Silencer Shop Authority: AAC Halcyon Review
In a world full of quality .22 silencers, few companies have displayed anywhere near the same sort of staying power as Advanced Armament Corp. (AAC). Over the years, the folks at AAC have brought to market a slew of popular rimfire choices including cans like the Aviator 2, the Element 2, and the Prodigy. However, despite these successes, other companies have recently begun to encroach upon AAC’s leading status with modular, easier to clean designs that perform as well as, or better than AAC’s offerings. In response to this market pressure, AAC announced a new .22 suppressor – the Halcyon – at the NRA Annual Meetings earlier this year.
With the Halcyon, the folks at AAC have essentially taken their fantastic Element 2, upgraded its baffles, added an interchangeable mount, and made the whole thing modular. At least on paper, it’s a heck of an improvement over what was already one of the top performers in the category. Thanks to our friends at Silencer Shop, I recently spent a few weeks with the Halcyon and am ready to share some thoughts.
Size & Weight
The Halcyon’s full configuration measures 5.25” long and weighs in at a true 6 ounces. Like most of its peers, AAC’s newest suppressor is 1” in diameter. It’s effectively the same size as AAC’s Element 2, but just a bit heavier. Compared to the rest of the market, the full Halcyon falls right in the middle of the size spectrum. After having found Rugged Suppressors’ modular, fully-stainless Oculus 22 to be a little too heavy for my tastes, the Halcyon feels fantastic.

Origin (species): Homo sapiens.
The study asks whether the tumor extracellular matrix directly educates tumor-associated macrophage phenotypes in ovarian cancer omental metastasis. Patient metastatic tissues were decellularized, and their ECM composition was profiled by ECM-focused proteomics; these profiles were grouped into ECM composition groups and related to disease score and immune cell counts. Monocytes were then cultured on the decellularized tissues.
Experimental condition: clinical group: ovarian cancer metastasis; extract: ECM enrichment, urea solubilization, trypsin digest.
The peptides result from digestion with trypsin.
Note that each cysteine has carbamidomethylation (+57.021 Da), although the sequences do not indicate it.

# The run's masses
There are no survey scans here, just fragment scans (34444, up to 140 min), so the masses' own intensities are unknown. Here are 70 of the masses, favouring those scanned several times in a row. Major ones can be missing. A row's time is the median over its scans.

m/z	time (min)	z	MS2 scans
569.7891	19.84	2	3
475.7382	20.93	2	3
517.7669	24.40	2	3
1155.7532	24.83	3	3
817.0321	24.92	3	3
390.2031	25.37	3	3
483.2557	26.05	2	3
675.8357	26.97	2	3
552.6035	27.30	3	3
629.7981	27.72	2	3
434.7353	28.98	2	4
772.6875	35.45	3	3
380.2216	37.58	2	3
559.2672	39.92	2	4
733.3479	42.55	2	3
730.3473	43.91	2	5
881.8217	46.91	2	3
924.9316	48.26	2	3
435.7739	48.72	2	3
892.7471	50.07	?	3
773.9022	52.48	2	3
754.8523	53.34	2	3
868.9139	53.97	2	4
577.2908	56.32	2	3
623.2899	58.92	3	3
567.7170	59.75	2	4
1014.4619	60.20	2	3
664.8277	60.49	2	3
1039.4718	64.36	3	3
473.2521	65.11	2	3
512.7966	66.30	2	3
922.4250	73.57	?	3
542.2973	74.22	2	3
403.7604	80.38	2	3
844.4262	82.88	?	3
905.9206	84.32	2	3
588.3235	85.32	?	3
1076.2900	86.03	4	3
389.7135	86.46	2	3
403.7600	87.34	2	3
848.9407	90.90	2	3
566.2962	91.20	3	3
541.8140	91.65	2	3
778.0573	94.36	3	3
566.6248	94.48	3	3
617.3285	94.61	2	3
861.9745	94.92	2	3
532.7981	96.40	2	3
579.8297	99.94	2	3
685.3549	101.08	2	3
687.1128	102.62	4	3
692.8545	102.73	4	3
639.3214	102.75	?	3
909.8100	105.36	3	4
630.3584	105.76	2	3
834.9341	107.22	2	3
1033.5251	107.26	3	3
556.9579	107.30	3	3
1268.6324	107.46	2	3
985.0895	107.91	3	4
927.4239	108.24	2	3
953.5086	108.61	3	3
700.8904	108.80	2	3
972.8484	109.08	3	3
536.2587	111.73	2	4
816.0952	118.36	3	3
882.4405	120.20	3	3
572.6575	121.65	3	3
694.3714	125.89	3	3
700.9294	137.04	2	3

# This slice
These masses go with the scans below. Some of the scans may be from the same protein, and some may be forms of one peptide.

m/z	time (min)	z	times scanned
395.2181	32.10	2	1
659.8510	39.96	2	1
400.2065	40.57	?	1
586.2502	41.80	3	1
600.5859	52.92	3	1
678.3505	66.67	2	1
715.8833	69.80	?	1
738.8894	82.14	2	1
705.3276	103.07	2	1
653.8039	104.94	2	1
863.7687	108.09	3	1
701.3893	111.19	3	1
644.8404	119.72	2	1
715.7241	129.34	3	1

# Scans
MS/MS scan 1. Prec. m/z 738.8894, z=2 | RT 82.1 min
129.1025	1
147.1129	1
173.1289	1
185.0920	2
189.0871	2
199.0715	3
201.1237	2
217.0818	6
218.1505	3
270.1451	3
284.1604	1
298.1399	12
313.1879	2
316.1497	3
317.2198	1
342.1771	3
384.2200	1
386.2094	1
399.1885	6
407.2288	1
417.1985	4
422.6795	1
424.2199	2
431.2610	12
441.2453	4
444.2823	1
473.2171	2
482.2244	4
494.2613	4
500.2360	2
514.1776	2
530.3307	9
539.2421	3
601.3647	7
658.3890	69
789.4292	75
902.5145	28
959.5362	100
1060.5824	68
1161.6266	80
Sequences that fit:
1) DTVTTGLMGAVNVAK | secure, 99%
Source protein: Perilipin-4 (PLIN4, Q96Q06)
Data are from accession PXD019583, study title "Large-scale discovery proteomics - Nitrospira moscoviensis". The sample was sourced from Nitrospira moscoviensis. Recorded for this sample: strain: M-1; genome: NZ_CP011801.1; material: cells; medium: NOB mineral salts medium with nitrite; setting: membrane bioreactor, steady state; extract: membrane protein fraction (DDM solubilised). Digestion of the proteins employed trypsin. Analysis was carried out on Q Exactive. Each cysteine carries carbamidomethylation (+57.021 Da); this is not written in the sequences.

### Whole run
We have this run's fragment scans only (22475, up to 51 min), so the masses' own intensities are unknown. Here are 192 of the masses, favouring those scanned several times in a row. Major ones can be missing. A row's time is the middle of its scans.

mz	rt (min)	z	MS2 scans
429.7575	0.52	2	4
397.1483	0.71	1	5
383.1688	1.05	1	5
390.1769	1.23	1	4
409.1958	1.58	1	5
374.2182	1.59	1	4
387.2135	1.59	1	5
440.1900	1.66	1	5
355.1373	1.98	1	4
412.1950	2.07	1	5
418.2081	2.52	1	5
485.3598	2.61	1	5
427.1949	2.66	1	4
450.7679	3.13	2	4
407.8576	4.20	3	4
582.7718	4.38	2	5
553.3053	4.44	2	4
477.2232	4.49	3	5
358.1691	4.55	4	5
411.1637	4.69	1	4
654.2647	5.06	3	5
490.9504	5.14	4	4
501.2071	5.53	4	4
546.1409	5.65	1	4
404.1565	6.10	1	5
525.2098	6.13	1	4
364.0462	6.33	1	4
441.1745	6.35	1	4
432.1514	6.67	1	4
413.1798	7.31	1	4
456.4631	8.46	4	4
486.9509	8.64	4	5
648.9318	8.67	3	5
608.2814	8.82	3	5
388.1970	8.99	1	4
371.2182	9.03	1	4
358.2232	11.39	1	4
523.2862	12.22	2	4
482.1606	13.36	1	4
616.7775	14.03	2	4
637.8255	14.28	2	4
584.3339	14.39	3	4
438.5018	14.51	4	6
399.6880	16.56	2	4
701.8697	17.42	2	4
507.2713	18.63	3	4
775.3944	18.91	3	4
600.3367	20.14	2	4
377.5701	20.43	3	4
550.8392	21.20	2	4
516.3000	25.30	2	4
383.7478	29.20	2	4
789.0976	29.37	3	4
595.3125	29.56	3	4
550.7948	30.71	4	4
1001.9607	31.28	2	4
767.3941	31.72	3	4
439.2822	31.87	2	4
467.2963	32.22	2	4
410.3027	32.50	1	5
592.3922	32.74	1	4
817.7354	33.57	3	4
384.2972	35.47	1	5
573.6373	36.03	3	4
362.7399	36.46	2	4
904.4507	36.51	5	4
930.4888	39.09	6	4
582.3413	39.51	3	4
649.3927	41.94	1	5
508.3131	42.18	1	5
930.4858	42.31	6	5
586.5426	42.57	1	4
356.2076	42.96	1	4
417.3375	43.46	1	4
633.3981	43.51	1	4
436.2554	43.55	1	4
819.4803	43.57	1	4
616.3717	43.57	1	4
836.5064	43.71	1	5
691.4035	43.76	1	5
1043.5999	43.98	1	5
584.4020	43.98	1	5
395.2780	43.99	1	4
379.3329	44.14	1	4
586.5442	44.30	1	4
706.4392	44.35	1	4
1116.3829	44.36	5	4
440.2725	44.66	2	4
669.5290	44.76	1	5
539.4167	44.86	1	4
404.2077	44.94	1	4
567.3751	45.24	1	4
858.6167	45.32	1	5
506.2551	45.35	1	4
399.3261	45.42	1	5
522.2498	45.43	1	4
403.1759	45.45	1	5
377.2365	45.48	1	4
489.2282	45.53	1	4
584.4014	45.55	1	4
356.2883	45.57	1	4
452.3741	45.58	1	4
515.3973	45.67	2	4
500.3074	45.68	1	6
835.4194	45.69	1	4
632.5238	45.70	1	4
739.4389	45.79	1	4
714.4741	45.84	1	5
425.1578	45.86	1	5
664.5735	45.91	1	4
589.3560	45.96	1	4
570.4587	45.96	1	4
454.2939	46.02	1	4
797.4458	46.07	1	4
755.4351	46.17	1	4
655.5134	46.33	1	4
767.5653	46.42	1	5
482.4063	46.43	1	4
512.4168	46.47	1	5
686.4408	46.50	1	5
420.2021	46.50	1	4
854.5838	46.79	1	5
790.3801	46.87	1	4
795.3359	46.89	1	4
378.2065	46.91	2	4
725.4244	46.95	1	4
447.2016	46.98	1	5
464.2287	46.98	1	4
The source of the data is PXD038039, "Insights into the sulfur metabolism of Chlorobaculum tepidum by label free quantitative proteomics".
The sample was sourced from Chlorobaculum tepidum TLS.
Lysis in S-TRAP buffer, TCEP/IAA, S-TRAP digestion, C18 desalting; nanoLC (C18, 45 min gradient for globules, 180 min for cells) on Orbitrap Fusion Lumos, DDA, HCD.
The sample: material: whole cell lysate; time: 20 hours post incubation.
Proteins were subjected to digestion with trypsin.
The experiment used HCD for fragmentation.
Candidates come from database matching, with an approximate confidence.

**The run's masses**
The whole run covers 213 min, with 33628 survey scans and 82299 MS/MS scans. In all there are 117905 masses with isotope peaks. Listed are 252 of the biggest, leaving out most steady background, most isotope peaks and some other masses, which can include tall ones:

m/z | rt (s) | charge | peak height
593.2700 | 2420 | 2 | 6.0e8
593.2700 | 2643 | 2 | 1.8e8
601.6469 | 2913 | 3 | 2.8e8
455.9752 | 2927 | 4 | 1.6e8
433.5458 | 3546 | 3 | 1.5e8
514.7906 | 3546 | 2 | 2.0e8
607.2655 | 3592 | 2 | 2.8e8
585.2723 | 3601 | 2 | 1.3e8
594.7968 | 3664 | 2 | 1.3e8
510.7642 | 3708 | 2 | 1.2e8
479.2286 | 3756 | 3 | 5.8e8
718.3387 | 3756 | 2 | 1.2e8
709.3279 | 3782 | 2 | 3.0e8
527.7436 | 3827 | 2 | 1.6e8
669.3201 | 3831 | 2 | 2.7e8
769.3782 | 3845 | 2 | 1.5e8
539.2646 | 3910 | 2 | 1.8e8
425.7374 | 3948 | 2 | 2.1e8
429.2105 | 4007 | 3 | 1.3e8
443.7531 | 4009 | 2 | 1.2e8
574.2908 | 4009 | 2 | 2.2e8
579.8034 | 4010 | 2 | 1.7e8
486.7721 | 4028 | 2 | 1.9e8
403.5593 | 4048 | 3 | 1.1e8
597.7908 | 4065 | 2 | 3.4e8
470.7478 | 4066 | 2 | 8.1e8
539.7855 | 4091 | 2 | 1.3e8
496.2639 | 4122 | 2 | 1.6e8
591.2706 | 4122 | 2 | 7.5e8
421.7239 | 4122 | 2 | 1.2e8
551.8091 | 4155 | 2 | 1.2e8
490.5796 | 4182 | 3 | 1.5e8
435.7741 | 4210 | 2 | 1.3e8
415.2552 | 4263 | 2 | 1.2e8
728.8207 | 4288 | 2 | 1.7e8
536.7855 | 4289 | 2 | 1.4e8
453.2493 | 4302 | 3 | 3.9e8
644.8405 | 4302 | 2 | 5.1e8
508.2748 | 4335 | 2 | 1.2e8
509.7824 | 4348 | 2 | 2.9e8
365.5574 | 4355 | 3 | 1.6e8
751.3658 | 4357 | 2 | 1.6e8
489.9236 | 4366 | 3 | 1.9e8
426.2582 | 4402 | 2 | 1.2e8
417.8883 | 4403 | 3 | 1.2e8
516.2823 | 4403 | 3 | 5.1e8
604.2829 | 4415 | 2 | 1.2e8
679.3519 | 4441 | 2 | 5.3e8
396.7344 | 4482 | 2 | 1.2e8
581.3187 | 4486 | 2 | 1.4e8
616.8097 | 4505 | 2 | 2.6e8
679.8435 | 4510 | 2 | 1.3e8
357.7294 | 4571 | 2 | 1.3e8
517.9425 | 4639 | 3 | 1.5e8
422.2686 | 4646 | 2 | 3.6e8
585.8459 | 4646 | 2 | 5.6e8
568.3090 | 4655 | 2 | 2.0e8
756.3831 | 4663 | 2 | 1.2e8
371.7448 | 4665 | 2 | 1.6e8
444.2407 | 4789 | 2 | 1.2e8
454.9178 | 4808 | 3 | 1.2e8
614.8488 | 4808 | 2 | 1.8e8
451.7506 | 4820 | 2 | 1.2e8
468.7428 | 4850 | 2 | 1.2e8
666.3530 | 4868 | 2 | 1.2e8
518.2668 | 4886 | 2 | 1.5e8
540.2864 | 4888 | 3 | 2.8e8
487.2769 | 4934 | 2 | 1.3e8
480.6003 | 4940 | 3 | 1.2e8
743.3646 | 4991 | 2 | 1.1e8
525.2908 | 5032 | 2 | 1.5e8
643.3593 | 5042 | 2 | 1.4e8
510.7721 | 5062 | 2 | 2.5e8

Removing the front module shortens the can to just 3.4”. It also lightens the unit to right at 4.5 ounces. It’s such a compact package that the Halcyon is barely larger than a long flash hider or muzzle brake and it virtually disappears on my SIG 522.
6 oz, 4.5 oz
7075 T6 Aluminum
17-4 Stainless Steel
1/2-28 Direct Thread
(Other Pitches Available)
Materials & Design
The Halcyon is made of several different materials. The main tube is titanium, while the forward section features a 7075 aluminum housing. Both parts are then finished with Cerakote. The baffles are all titanium. Finally, the thread insert is 17-4 stainless steel. Quite the mix indeed, but because the baffles are titanium, they can be cleaned with harsh chemicals like Hoppes #9, the “dip”, and ultrasonic tanks – just keep the cleaners off the aluminum portion of the tube.
Included with the Halcyon is a ½-28 threaded insert. This should be all most people need but the part is removable for those with unusual threads. Some European rifles and handguns are made with ½-20 threads. AAC has an insert coming in that pitch (as well as a few others) and a QD attachment system looks to be around the corner as well.
Shortening the Halcyon is as simple as unscrewing the two body segments and moving the front cap from the forward module to the main tube. The three baffles inside the forward section are captive until the cap is off, at which point they will slide easily out the front of the tube. The main unit’s four-baffle stack can be dumped any time the front module and end cap are absent.